Her Majesty’s decision to not visit Aberfan immediately is said to be one of her biggest regrets, despite their being no adverse publicity to her actions at the time – from neither the government nor the public.

Sally Bechdel, author of Elizabeth the Queen, claims the monarch’s initial refusal to appear at the site wasn’t made out of coldness but rather practicality. 

‘People will be looking after me, she said. Perhaps they’ll miss some poor child that might have been found under the wreckage.’

And as for whether the Queen cried, those who accompanied her in real life insist that she was in tears. 

‘Aberfan affected the Queen very deeply, I think, when she went there. It was one of the few occasions in which she shed tears in public,’ Sir William Heseltine, who served in the royal press office at the time, revealed in the documentary Elizabeth: Our Queen.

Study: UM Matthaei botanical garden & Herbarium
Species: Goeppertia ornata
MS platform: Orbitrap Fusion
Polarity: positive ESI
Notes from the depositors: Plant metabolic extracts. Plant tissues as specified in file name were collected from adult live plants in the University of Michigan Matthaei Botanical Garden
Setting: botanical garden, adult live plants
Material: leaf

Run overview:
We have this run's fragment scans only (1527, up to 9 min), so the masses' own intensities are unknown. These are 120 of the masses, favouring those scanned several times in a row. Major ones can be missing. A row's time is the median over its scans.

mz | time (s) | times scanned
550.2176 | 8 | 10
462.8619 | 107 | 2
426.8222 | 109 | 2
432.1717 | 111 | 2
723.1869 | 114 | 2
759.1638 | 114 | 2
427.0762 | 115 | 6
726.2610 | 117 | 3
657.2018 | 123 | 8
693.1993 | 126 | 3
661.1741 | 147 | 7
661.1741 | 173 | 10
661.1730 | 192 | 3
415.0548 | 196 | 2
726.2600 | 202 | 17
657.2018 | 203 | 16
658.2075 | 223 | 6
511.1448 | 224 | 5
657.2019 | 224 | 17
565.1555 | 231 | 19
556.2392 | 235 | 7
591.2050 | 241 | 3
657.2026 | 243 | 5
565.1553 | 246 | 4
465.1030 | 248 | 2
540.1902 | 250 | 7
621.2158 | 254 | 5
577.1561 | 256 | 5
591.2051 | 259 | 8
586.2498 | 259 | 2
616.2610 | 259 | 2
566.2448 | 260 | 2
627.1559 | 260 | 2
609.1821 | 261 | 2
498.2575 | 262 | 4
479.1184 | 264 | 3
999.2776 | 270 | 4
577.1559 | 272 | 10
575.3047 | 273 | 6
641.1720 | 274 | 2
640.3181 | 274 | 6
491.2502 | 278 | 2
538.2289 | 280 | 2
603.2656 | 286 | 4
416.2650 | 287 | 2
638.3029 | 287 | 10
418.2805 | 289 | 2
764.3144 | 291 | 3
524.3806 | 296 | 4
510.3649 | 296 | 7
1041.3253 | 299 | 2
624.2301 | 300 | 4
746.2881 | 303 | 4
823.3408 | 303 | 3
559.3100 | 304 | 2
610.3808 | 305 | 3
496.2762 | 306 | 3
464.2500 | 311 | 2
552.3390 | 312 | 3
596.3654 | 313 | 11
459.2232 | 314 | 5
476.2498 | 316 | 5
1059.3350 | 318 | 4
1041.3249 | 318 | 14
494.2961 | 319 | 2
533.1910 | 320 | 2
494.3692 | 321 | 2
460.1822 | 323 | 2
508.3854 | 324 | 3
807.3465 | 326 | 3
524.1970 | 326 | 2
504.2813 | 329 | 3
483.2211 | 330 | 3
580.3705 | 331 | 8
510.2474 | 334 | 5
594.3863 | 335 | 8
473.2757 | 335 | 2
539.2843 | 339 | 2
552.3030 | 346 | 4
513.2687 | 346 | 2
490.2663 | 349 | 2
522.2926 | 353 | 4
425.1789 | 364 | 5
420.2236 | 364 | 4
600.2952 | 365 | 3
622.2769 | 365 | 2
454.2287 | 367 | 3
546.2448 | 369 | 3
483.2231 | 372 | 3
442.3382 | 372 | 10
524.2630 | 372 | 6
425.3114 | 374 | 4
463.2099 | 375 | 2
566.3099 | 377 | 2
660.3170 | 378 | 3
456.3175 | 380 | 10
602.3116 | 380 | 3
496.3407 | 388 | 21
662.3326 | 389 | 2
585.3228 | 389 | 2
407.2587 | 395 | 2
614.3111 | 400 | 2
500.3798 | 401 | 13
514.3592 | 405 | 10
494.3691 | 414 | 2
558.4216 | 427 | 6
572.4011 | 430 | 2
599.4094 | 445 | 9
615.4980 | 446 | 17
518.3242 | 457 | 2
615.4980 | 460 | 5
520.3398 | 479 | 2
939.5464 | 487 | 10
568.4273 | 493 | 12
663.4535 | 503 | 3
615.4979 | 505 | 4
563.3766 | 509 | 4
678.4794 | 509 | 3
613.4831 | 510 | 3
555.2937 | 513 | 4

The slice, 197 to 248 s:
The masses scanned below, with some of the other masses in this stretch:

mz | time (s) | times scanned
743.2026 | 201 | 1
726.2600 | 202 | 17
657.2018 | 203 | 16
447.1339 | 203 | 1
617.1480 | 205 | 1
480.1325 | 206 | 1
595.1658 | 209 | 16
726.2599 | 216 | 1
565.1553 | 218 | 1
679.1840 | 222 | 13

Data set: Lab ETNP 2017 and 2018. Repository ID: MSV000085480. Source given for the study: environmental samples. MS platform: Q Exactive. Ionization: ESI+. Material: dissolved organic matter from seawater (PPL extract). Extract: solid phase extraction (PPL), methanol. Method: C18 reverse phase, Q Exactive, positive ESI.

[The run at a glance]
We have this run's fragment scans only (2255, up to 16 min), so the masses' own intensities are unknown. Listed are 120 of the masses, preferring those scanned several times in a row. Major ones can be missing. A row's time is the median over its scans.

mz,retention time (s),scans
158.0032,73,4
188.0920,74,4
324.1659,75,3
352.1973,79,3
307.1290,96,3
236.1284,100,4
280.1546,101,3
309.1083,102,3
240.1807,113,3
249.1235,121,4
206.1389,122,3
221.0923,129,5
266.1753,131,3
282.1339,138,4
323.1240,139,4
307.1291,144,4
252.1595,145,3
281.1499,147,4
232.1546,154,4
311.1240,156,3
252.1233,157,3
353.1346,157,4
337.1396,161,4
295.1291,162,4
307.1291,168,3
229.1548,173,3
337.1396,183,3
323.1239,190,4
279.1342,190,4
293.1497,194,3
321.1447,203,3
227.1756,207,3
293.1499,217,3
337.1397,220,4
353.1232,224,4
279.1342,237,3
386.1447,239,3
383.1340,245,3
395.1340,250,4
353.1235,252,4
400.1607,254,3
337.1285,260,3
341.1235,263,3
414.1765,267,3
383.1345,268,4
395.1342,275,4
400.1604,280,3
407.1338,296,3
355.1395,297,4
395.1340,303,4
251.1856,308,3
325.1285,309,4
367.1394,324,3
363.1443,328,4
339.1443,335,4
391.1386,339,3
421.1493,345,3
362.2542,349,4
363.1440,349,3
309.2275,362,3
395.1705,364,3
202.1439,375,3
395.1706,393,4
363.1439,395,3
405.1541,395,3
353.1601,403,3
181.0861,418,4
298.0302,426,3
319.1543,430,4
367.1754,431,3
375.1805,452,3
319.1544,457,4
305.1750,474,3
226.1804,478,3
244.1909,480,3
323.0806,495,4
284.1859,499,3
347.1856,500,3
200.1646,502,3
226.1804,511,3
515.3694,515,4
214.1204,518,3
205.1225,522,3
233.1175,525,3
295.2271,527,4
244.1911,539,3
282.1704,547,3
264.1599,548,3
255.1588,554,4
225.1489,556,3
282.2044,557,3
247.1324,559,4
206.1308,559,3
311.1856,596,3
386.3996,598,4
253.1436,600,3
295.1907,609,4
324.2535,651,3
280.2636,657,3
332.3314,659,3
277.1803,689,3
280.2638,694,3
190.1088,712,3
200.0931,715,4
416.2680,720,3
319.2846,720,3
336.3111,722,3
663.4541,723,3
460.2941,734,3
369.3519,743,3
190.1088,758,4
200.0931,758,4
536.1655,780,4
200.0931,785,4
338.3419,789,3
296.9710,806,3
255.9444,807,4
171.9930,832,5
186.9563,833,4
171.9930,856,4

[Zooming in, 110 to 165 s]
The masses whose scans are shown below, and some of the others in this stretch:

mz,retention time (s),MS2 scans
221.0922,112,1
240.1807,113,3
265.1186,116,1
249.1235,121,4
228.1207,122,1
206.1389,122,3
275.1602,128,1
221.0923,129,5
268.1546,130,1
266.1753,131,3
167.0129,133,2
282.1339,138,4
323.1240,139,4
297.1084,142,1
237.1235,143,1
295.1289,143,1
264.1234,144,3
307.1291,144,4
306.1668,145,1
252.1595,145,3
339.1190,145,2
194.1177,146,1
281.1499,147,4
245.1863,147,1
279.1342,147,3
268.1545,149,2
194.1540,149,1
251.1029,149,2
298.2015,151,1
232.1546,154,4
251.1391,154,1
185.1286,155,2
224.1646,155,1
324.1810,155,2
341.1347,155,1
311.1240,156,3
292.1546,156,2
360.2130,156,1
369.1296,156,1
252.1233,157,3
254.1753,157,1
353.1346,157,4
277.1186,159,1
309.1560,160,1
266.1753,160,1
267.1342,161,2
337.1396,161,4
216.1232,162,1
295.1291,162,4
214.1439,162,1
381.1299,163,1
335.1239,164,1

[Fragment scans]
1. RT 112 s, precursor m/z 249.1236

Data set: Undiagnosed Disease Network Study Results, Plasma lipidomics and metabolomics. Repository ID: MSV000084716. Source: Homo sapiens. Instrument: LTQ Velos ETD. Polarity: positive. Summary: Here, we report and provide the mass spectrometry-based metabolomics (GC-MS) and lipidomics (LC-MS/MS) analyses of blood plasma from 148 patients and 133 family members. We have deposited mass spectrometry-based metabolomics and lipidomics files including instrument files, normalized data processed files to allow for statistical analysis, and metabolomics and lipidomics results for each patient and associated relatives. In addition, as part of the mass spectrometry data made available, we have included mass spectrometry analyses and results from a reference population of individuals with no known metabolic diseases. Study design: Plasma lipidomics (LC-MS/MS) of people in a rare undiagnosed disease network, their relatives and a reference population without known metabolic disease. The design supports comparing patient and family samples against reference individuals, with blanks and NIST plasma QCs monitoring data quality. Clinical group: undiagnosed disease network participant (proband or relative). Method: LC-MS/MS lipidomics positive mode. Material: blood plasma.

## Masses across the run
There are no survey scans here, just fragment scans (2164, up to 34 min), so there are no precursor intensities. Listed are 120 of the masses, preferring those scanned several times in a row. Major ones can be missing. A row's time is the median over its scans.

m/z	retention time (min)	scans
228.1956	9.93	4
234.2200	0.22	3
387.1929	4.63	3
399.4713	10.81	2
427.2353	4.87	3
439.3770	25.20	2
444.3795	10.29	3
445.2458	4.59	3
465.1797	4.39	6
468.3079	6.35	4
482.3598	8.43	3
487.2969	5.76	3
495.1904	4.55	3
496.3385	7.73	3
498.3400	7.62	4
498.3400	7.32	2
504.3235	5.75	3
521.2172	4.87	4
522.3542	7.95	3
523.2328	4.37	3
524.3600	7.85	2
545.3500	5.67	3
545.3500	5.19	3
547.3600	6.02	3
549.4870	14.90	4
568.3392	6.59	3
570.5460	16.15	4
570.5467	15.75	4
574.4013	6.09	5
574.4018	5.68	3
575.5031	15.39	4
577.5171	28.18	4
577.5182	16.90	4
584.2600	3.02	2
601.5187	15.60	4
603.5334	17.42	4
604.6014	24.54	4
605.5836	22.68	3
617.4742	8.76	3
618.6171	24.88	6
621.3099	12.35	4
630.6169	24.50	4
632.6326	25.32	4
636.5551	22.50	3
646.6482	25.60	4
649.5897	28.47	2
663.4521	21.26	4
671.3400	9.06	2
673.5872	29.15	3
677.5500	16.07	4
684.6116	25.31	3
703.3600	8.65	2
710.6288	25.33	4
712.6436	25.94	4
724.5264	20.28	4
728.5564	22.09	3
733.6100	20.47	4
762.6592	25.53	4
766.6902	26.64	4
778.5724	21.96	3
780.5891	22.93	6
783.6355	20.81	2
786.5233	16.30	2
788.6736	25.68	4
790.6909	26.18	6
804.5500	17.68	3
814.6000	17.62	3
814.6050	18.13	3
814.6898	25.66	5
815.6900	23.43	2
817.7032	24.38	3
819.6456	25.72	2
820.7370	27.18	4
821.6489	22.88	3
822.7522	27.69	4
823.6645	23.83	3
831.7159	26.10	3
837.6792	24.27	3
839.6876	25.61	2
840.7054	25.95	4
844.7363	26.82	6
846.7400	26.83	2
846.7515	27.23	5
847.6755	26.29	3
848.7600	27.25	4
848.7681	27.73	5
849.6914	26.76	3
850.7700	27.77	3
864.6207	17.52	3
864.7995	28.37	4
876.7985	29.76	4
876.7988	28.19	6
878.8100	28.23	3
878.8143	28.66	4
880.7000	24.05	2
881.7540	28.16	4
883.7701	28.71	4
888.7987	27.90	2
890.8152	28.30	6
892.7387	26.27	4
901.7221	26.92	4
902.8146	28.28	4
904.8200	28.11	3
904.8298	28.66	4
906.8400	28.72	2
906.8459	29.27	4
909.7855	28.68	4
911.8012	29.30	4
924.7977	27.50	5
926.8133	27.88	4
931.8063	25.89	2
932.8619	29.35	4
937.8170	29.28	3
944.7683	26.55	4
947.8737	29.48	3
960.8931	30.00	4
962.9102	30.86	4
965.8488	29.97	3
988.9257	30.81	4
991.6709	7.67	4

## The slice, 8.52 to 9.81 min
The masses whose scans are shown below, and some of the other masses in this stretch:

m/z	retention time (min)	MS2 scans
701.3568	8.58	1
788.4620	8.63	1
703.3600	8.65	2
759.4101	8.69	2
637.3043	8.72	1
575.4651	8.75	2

‘I think she felt in hindsight that she might have gone there a little earlier. It was a sort of lesson for us that you need to show sympathy and to be there on the spot, which I think people craved from her.’ 

The Crown’s claim: Princess Margaret had a wild dinner with President Johnson

Episode two shows Princess Margaret (Helena Bonham Carter) embarking on a tour of the US in 1965 with husband Lord Snowden (Ben Daniels). The Crown shows Princess Margaret giving President Johnson a kiss on the lips (as seen above) – but this definitely didn’t happen 

Pictured, left to right, Lord Snowdon, Mrs Johnson, Princess Margaret and President Johnson pose for photographers in the Queen’s room at the White House during the visit in 1965

Episode two shows Princess Margaret (Helena Bonham Carter) embarking on a tour of the US with husband Lord Snowden (Ben Daniels) in 1965 with the aim of securing a loan from President Lyndon B. Johnson (Clancy Brown) to prevent Britain’s economic ruin.